The Spray of Water.

Let’s just get into it.

When I was 15 years old, I was washing dishes in my 10th grade Home Economics class one day. Since I was barely passable during the cooking part, but bomb when it came to suds and plates, I was very comfortable at the sink. A boy in my class, Mario, approached the other side of the sink, adjacent to me, and started to “play” around with me while I washed the dishes. Trying to touch me, attempting to tickle me. I told him to stop, to leave me alone. He certainly didn’t listen, ignoring my protests and continuing with the touching and “playing” around. I repeated that I wanted him to stop. He continued. So I sprayed him in the face with the water gun. He smacked me across the face.

Growing up, my sister and I got into some physical altercations. Being sisters close in age who shared a room, every pair of socks looked the same and therefore had been stolen by the other and deserved some kind of retribution, every eye roll needed to be avenged, so on and so forth. The few times my brother and I got into it officially ended when my mother reminded me that he was no longer a five year-old. “Quit it,” she said sharply, focusing on me as the eldest sibling. “He’s a growing boy and you’re a young woman.” I got her drift. Here’s the point: we were family and therefore not actively trying to hurt each other. We succumbed to physical displays of anger and irritation, trying to prove our respective (largely juvenile) points when words failed us. After a few years, we grew up and dealt solely with words. Mario wasn’t my brother. He wasn’t my sibling. We weren’t family. Looking back, I specifically recall how inexplicably calm everything was, how calm I was. As the right side of my face burned with shock, as tiny stars floated around before my eyes, I continued to wash the dishes. I remained there, glued to that spot, my hands repeatedly drowning in warm, soapy water. After hitting me and demanding what was wrong with me, Mario eventually walked away. I finished my task, wiped down the counters, and returned to my seat. No teacher was summoned, I didn’t run screaming to a friend with tears in my eyes. (In case you’re wondering, apparently none of the students or our teacher saw this. If they had, no one said anything or intervened.) Prior to this, we had been somewhat friendly in class, sitting at the same table at times. After that day, I never spoke to him again.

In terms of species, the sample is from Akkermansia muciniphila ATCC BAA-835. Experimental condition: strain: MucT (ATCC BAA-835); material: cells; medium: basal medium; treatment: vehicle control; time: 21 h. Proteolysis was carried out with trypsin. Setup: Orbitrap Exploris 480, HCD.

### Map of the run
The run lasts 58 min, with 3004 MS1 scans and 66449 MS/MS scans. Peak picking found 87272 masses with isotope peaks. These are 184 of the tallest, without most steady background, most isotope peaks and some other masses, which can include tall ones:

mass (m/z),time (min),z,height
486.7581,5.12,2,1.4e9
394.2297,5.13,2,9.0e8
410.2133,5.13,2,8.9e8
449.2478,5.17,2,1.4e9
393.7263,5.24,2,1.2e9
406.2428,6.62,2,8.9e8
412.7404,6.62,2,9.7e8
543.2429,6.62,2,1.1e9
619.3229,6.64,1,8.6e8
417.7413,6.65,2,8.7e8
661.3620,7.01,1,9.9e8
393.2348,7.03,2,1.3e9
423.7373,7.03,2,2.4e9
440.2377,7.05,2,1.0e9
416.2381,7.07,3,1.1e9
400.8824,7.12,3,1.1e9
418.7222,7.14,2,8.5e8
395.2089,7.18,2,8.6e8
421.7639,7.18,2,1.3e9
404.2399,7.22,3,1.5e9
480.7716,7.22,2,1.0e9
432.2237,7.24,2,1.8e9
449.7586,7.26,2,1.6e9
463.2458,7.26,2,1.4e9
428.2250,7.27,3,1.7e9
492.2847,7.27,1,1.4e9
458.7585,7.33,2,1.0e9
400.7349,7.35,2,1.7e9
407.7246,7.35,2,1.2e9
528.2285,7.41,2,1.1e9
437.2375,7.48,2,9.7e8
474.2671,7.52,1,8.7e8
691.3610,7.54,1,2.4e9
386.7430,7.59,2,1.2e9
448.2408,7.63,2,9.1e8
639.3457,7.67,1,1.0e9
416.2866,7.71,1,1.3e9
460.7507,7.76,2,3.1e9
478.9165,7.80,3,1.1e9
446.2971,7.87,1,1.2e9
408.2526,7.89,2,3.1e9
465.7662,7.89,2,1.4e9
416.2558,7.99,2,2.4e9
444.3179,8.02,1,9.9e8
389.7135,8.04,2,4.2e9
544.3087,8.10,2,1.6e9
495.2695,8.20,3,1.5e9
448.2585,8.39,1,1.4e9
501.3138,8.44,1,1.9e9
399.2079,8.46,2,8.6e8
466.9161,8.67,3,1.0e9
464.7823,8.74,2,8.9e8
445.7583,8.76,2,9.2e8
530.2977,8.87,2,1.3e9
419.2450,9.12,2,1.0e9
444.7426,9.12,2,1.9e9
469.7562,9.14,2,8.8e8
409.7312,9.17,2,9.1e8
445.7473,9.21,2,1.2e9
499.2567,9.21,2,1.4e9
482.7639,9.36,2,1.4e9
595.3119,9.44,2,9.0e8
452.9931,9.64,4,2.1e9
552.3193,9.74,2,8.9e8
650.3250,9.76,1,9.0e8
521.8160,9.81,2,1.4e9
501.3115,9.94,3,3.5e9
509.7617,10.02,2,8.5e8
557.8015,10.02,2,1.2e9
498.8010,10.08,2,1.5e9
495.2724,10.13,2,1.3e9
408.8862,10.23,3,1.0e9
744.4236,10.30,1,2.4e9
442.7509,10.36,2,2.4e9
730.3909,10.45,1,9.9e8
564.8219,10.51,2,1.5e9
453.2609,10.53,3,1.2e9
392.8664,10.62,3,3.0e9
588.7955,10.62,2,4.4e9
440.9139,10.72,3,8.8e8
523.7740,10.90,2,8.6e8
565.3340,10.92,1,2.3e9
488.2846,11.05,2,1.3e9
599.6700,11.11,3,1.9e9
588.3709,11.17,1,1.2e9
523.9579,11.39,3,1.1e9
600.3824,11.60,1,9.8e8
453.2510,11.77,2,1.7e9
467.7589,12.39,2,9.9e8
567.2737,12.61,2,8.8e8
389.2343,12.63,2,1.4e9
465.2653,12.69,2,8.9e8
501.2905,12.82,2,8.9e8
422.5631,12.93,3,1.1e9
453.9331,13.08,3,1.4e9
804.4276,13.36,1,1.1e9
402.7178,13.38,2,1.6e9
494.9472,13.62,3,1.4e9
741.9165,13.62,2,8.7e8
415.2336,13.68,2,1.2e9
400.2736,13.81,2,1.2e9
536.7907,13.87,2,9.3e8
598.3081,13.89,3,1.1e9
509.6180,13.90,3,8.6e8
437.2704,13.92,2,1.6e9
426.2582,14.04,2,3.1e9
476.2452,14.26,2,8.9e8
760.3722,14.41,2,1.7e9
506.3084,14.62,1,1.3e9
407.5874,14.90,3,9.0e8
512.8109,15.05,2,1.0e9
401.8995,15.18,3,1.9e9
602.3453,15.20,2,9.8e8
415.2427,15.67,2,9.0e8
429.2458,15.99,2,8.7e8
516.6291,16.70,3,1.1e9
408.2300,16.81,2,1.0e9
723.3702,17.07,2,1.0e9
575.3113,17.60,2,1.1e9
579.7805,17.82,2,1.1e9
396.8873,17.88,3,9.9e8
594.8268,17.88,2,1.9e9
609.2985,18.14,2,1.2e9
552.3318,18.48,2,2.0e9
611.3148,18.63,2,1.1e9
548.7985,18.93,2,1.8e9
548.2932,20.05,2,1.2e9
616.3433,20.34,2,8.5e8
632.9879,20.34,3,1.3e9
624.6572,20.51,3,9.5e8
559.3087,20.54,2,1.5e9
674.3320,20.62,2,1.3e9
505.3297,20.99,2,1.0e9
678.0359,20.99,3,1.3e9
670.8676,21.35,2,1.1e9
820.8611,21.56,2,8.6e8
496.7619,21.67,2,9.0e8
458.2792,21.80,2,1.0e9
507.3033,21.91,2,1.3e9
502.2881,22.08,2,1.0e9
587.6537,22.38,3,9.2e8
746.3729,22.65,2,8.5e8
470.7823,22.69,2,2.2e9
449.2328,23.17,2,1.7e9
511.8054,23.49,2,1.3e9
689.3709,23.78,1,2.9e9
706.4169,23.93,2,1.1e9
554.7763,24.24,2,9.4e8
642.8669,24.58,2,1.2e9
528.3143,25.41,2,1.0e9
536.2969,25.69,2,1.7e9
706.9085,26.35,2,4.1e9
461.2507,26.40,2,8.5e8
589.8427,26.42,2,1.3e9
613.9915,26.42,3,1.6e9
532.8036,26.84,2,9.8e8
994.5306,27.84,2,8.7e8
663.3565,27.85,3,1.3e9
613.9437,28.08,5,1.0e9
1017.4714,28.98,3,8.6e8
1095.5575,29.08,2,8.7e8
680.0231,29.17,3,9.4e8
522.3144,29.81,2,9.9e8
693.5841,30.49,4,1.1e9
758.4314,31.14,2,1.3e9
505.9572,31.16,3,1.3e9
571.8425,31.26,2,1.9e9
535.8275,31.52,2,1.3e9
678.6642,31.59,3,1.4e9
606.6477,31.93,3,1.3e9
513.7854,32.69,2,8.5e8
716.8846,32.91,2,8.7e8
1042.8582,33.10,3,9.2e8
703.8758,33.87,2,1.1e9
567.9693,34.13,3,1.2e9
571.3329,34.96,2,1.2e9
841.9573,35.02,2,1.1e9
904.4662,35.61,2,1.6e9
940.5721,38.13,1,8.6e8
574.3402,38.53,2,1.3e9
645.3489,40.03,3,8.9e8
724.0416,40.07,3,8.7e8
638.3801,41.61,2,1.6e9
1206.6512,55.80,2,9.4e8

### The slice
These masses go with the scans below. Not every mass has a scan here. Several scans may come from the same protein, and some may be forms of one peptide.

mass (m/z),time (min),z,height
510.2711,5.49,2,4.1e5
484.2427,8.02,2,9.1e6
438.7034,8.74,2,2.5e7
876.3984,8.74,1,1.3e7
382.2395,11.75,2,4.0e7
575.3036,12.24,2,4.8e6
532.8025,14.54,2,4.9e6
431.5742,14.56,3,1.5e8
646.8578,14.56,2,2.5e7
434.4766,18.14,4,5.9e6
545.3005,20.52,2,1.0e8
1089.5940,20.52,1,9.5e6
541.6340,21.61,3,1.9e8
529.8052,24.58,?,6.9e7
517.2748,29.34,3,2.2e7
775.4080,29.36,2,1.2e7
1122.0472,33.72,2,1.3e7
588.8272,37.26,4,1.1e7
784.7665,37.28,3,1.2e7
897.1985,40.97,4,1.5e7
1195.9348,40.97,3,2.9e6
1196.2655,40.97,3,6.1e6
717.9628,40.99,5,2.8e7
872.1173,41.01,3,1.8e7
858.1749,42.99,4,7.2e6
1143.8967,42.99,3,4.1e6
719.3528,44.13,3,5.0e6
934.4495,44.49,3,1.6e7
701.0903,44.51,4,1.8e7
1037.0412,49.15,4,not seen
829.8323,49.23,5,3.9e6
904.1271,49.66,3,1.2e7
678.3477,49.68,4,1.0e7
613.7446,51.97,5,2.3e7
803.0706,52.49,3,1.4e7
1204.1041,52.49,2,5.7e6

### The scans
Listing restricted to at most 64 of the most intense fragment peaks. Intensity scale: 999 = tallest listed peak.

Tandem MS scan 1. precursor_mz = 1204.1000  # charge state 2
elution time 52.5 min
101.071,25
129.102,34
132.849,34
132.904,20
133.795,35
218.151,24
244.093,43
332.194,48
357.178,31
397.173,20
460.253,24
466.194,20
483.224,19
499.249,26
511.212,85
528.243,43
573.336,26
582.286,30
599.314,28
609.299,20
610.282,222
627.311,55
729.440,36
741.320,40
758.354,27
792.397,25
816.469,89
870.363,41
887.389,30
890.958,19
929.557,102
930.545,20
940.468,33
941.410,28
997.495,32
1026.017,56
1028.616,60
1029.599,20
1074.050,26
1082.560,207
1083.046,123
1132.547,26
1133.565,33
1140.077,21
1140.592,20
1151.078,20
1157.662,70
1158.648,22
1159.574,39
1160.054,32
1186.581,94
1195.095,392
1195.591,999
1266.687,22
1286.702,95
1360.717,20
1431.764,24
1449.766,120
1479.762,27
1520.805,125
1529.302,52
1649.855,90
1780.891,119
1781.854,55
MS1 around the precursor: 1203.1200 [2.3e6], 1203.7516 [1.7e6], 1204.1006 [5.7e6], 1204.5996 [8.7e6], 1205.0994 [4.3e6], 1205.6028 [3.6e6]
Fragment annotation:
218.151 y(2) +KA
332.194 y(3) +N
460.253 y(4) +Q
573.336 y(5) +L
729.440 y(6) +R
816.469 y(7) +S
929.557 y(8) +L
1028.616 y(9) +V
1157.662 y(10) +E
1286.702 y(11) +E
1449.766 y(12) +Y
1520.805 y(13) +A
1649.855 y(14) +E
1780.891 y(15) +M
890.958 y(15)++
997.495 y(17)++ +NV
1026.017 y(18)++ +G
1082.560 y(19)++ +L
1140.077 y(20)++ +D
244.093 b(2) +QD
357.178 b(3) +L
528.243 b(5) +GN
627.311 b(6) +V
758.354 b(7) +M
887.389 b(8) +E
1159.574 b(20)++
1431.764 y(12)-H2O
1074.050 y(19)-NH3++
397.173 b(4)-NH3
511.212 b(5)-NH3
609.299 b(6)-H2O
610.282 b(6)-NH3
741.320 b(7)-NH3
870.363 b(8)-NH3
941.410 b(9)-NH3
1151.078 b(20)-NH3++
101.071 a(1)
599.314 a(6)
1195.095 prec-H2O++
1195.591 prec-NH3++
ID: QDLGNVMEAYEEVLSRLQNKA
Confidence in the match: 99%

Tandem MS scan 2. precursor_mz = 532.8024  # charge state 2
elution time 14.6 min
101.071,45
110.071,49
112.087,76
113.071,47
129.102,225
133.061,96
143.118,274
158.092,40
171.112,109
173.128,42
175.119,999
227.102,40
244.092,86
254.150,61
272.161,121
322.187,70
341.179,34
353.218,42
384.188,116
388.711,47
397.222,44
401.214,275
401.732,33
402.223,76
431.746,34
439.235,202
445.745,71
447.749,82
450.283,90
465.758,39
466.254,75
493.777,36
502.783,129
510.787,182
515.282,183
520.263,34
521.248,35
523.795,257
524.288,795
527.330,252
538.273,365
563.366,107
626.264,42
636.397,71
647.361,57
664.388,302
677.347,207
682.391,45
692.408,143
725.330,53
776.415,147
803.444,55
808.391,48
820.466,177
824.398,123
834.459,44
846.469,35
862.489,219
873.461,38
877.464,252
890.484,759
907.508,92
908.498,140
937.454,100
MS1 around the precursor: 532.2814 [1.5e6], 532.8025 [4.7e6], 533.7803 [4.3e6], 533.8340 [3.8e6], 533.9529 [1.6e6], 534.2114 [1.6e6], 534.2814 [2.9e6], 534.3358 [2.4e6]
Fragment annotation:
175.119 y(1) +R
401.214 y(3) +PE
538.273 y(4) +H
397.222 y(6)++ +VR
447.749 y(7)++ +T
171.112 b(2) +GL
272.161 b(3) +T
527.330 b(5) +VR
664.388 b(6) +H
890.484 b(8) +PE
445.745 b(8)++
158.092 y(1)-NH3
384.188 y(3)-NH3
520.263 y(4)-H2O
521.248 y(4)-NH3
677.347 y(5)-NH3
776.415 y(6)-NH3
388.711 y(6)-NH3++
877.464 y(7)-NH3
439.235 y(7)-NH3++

Sometimes I wonder why I’m so sensitive to tales of domestic violence, why the thought of one person violently attacking another joined to them by marriage or relationship leaves me disturbed and shaken. Eureka. I’ve never forgotten the feel of his hand against my face, the way my cheek stung, how it hurt. I can’t imagine the thousands, millions, of women and men who have dealt with more than that and beyond in their relationships. Might be why I whisper “leave, please leave” when I hear about this happening, especially to women. It’s never justified. Mario’s actions weren’t justifiable. I don’t care about the spray of water dripping from his face.